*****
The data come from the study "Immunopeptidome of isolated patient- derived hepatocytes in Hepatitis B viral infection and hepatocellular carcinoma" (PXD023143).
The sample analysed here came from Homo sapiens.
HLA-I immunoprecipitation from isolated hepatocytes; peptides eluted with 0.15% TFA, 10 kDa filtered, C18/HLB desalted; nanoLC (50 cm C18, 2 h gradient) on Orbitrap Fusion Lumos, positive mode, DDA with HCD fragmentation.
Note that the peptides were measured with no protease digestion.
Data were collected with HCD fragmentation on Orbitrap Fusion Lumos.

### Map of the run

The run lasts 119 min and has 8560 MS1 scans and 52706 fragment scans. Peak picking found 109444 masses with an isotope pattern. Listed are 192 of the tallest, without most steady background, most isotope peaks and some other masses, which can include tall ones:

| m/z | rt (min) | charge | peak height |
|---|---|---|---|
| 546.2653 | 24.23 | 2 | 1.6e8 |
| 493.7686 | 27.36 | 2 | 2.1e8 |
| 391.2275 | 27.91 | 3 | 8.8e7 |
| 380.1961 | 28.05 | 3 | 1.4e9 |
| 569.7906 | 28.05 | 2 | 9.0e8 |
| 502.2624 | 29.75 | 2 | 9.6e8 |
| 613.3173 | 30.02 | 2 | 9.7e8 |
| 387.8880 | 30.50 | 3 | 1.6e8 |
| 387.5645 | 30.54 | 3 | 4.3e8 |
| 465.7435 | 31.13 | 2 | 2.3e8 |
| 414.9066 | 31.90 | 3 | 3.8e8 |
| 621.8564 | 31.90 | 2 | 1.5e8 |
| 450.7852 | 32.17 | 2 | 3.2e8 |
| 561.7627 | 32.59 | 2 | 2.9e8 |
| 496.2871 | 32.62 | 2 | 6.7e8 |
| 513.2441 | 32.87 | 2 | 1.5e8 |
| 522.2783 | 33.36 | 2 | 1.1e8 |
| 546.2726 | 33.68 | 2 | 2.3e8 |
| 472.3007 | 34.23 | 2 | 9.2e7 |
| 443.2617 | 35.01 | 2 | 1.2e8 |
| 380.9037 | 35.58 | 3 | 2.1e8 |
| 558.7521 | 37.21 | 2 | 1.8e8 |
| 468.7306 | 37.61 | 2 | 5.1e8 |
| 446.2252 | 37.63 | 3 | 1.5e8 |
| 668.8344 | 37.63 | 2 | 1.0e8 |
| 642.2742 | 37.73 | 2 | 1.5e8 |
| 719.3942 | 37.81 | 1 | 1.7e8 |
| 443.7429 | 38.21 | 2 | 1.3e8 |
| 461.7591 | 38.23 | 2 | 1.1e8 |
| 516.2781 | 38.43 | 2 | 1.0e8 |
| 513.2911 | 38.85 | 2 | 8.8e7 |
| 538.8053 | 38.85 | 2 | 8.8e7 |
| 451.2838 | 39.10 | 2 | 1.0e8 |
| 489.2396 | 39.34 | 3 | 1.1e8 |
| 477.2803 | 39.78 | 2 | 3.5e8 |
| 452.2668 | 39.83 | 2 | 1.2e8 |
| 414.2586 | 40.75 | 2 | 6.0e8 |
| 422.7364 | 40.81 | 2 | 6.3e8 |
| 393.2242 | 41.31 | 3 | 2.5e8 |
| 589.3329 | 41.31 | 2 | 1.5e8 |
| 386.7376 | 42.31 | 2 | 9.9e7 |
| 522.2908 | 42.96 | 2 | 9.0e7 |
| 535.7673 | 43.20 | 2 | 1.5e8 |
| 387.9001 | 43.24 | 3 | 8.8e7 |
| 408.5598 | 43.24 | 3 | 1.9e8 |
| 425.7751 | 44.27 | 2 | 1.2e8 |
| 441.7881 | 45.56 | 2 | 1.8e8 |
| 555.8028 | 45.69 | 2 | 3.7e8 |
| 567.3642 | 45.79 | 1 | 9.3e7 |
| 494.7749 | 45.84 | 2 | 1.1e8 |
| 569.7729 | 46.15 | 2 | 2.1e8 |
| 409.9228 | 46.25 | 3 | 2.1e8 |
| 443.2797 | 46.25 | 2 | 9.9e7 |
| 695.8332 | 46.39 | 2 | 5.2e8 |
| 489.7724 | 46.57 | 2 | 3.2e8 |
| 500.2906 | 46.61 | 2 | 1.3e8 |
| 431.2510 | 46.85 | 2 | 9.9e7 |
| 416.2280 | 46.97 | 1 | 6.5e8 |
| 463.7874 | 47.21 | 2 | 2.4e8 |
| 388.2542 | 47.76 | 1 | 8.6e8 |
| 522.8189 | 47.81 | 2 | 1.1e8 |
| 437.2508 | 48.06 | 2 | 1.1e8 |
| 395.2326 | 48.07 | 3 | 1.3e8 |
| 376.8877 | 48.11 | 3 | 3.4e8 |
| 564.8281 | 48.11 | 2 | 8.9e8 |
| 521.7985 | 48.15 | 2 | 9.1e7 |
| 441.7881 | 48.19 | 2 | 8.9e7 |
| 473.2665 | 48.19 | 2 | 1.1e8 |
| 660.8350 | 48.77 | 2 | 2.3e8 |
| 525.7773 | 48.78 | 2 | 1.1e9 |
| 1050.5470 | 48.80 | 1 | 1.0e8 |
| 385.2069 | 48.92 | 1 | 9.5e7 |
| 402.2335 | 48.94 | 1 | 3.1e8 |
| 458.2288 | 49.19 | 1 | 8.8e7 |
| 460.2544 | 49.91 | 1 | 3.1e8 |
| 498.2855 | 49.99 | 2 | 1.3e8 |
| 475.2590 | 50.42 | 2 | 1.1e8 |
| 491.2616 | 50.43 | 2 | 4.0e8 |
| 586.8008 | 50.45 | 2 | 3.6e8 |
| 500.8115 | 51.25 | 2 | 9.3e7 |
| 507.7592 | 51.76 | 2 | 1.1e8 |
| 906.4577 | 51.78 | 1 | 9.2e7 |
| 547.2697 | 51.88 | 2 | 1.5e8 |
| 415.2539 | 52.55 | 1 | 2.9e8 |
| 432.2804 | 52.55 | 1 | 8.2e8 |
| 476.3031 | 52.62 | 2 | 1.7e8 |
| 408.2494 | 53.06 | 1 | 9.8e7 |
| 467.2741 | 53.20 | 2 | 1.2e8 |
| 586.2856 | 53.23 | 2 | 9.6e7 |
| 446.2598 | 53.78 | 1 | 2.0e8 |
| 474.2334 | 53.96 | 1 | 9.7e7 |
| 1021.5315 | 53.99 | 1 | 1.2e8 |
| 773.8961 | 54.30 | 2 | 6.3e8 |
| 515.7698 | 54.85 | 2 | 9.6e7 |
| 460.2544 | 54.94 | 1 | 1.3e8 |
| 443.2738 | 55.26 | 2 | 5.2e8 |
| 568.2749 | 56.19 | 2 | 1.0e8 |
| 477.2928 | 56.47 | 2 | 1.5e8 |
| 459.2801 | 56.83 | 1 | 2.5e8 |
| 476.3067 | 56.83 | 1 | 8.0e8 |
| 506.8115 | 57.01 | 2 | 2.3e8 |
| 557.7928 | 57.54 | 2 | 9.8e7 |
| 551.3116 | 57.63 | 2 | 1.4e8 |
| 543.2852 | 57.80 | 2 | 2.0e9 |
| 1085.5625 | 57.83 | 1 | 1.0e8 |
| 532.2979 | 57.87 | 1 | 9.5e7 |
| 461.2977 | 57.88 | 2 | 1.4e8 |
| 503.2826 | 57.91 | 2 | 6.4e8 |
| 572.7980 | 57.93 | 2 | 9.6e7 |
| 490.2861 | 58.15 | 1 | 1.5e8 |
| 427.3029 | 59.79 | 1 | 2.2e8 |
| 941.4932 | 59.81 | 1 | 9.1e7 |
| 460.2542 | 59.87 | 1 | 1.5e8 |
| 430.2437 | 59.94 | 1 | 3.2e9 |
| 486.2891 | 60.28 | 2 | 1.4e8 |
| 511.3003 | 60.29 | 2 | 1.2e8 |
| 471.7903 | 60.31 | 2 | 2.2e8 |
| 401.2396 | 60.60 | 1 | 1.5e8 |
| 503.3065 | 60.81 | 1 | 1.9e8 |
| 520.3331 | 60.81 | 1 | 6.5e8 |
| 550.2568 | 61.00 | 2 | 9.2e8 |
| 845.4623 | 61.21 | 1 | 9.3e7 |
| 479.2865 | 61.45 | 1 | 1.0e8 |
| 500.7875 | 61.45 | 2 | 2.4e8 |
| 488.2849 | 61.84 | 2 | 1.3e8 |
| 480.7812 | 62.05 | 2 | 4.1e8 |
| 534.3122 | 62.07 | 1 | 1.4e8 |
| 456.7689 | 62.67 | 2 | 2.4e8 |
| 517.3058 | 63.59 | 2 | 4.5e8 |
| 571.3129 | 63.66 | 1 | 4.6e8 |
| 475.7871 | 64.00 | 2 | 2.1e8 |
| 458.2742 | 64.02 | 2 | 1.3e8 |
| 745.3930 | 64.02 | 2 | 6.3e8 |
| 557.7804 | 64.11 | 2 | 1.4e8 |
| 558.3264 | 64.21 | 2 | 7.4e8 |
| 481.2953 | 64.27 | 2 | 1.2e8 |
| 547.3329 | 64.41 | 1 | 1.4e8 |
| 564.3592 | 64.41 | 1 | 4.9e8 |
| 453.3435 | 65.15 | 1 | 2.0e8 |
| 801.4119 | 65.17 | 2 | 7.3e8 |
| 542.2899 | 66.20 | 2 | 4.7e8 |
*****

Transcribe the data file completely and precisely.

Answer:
The data come from the study "Immunopeptidome of isolated patient- derived hepatocytes in Hepatitis B viral infection and hepatocellular carcinoma" (PXD023143).
The sample analysed here came from Homo sapiens.
HLA-I immunoprecipitation from isolated hepatocytes; peptides eluted with 0.15% TFA, 10 kDa filtered, C18/HLB desalted; nanoLC (50 cm C18, 2 h gradient) on Orbitrap Fusion Lumos, positive mode, DDA with HCD fragmentation.
Note that the peptides were measured with no protease digestion.
Data were collected with HCD fragmentation on Orbitrap Fusion Lumos.

### Map of the run

The run lasts 119 min and has 8560 MS1 scans and 52706 fragment scans. Peak picking found 109444 masses with an isotope pattern. Listed are 192 of the tallest, without most steady background, most isotope peaks and some other masses, which can include tall ones:

| m/z | rt (min) | charge | peak height |
|---|---|---|---|
| 546.2653 | 24.23 | 2 | 1.6e8 |
| 493.7686 | 27.36 | 2 | 2.1e8 |
| 391.2275 | 27.91 | 3 | 8.8e7 |
| 380.1961 | 28.05 | 3 | 1.4e9 |
| 569.7906 | 28.05 | 2 | 9.0e8 |
| 502.2624 | 29.75 | 2 | 9.6e8 |
| 613.3173 | 30.02 | 2 | 9.7e8 |
| 387.8880 | 30.50 | 3 | 1.6e8 |
| 387.5645 | 30.54 | 3 | 4.3e8 |
| 465.7435 | 31.13 | 2 | 2.3e8 |
| 414.9066 | 31.90 | 3 | 3.8e8 |
| 621.8564 | 31.90 | 2 | 1.5e8 |
| 450.7852 | 32.17 | 2 | 3.2e8 |
| 561.7627 | 32.59 | 2 | 2.9e8 |
| 496.2871 | 32.62 | 2 | 6.7e8 |
| 513.2441 | 32.87 | 2 | 1.5e8 |
| 522.2783 | 33.36 | 2 | 1.1e8 |
| 546.2726 | 33.68 | 2 | 2.3e8 |
| 472.3007 | 34.23 | 2 | 9.2e7 |
| 443.2617 | 35.01 | 2 | 1.2e8 |
| 380.9037 | 35.58 | 3 | 2.1e8 |
| 558.7521 | 37.21 | 2 | 1.8e8 |
| 468.7306 | 37.61 | 2 | 5.1e8 |
| 446.2252 | 37.63 | 3 | 1.5e8 |
| 668.8344 | 37.63 | 2 | 1.0e8 |
| 642.2742 | 37.73 | 2 | 1.5e8 |
| 719.3942 | 37.81 | 1 | 1.7e8 |
| 443.7429 | 38.21 | 2 | 1.3e8 |
| 461.7591 | 38.23 | 2 | 1.1e8 |
| 516.2781 | 38.43 | 2 | 1.0e8 |
| 513.2911 | 38.85 | 2 | 8.8e7 |
| 538.8053 | 38.85 | 2 | 8.8e7 |
| 451.2838 | 39.10 | 2 | 1.0e8 |
| 489.2396 | 39.34 | 3 | 1.1e8 |
| 477.2803 | 39.78 | 2 | 3.5e8 |
| 452.2668 | 39.83 | 2 | 1.2e8 |
| 414.2586 | 40.75 | 2 | 6.0e8 |
| 422.7364 | 40.81 | 2 | 6.3e8 |
| 393.2242 | 41.31 | 3 | 2.5e8 |
| 589.3329 | 41.31 | 2 | 1.5e8 |
| 386.7376 | 42.31 | 2 | 9.9e7 |
| 522.2908 | 42.96 | 2 | 9.0e7 |
| 535.7673 | 43.20 | 2 | 1.5e8 |
| 387.9001 | 43.24 | 3 | 8.8e7 |
| 408.5598 | 43.24 | 3 | 1.9e8 |
| 425.7751 | 44.27 | 2 | 1.2e8 |
| 441.7881 | 45.56 | 2 | 1.8e8 |
| 555.8028 | 45.69 | 2 | 3.7e8 |
| 567.3642 | 45.79 | 1 | 9.3e7 |
| 494.7749 | 45.84 | 2 | 1.1e8 |
| 569.7729 | 46.15 | 2 | 2.1e8 |
| 409.9228 | 46.25 | 3 | 2.1e8 |
| 443.2797 | 46.25 | 2 | 9.9e7 |
| 695.8332 | 46.39 | 2 | 5.2e8 |
| 489.7724 | 46.57 | 2 | 3.2e8 |
| 500.2906 | 46.61 | 2 | 1.3e8 |
| 431.2510 | 46.85 | 2 | 9.9e7 |
| 416.2280 | 46.97 | 1 | 6.5e8 |
| 463.7874 | 47.21 | 2 | 2.4e8 |
| 388.2542 | 47.76 | 1 | 8.6e8 |
| 522.8189 | 47.81 | 2 | 1.1e8 |
| 437.2508 | 48.06 | 2 | 1.1e8 |
| 395.2326 | 48.07 | 3 | 1.3e8 |
| 376.8877 | 48.11 | 3 | 3.4e8 |
| 564.8281 | 48.11 | 2 | 8.9e8 |
| 521.7985 | 48.15 | 2 | 9.1e7 |
| 441.7881 | 48.19 | 2 | 8.9e7 |
| 473.2665 | 48.19 | 2 | 1.1e8 |
| 660.8350 | 48.77 | 2 | 2.3e8 |
| 525.7773 | 48.78 | 2 | 1.1e9 |
| 1050.5470 | 48.80 | 1 | 1.0e8 |
| 385.2069 | 48.92 | 1 | 9.5e7 |
| 402.2335 | 48.94 | 1 | 3.1e8 |
| 458.2288 | 49.19 | 1 | 8.8e7 |
| 460.2544 | 49.91 | 1 | 3.1e8 |
| 498.2855 | 49.99 | 2 | 1.3e8 |
| 475.2590 | 50.42 | 2 | 1.1e8 |
| 491.2616 | 50.43 | 2 | 4.0e8 |
| 586.8008 | 50.45 | 2 | 3.6e8 |
| 500.8115 | 51.25 | 2 | 9.3e7 |
| 507.7592 | 51.76 | 2 | 1.1e8 |
| 906.4577 | 51.78 | 1 | 9.2e7 |
| 547.2697 | 51.88 | 2 | 1.5e8 |
| 415.2539 | 52.55 | 1 | 2.9e8 |
| 432.2804 | 52.55 | 1 | 8.2e8 |
| 476.3031 | 52.62 | 2 | 1.7e8 |
| 408.2494 | 53.06 | 1 | 9.8e7 |
| 467.2741 | 53.20 | 2 | 1.2e8 |
| 586.2856 | 53.23 | 2 | 9.6e7 |
| 446.2598 | 53.78 | 1 | 2.0e8 |
| 474.2334 | 53.96 | 1 | 9.7e7 |
| 1021.5315 | 53.99 | 1 | 1.2e8 |
| 773.8961 | 54.30 | 2 | 6.3e8 |
| 515.7698 | 54.85 | 2 | 9.6e7 |
| 460.2544 | 54.94 | 1 | 1.3e8 |
| 443.2738 | 55.26 | 2 | 5.2e8 |
| 568.2749 | 56.19 | 2 | 1.0e8 |
| 477.2928 | 56.47 | 2 | 1.5e8 |
| 459.2801 | 56.83 | 1 | 2.5e8 |
| 476.3067 | 56.83 | 1 | 8.0e8 |
| 506.8115 | 57.01 | 2 | 2.3e8 |
| 557.7928 | 57.54 | 2 | 9.8e7 |
| 551.3116 | 57.63 | 2 | 1.4e8 |
| 543.2852 | 57.80 | 2 | 2.0e9 |
| 1085.5625 | 57.83 | 1 | 1.0e8 |
| 532.2979 | 57.87 | 1 | 9.5e7 |
| 461.2977 | 57.88 | 2 | 1.4e8 |
| 503.2826 | 57.91 | 2 | 6.4e8 |
| 572.7980 | 57.93 | 2 | 9.6e7 |
| 490.2861 | 58.15 | 1 | 1.5e8 |
| 427.3029 | 59.79 | 1 | 2.2e8 |
| 941.4932 | 59.81 | 1 | 9.1e7 |
| 460.2542 | 59.87 | 1 | 1.5e8 |
| 430.2437 | 59.94 | 1 | 3.2e9 |
| 486.2891 | 60.28 | 2 | 1.4e8 |
| 511.3003 | 60.29 | 2 | 1.2e8 |
| 471.7903 | 60.31 | 2 | 2.2e8 |
| 401.2396 | 60.60 | 1 | 1.5e8 |
| 503.3065 | 60.81 | 1 | 1.9e8 |
| 520.3331 | 60.81 | 1 | 6.5e8 |
| 550.2568 | 61.00 | 2 | 9.2e8 |
| 845.4623 | 61.21 | 1 | 9.3e7 |
| 479.2865 | 61.45 | 1 | 1.0e8 |
| 500.7875 | 61.45 | 2 | 2.4e8 |
| 488.2849 | 61.84 | 2 | 1.3e8 |
| 480.7812 | 62.05 | 2 | 4.1e8 |
| 534.3122 | 62.07 | 1 | 1.4e8 |
| 456.7689 | 62.67 | 2 | 2.4e8 |
| 517.3058 | 63.59 | 2 | 4.5e8 |
| 571.3129 | 63.66 | 1 | 4.6e8 |
| 475.7871 | 64.00 | 2 | 2.1e8 |
| 458.2742 | 64.02 | 2 | 1.3e8 |
| 745.3930 | 64.02 | 2 | 6.3e8 |
| 557.7804 | 64.11 | 2 | 1.4e8 |
| 558.3264 | 64.21 | 2 | 7.4e8 |
| 481.2953 | 64.27 | 2 | 1.2e8 |
| 547.3329 | 64.41 | 1 | 1.4e8 |
| 564.3592 | 64.41 | 1 | 4.9e8 |
| 453.3435 | 65.15 | 1 | 2.0e8 |
| 801.4119 | 65.17 | 2 | 7.3e8 |
| 542.2899 | 66.20 | 2 | 4.7e8 |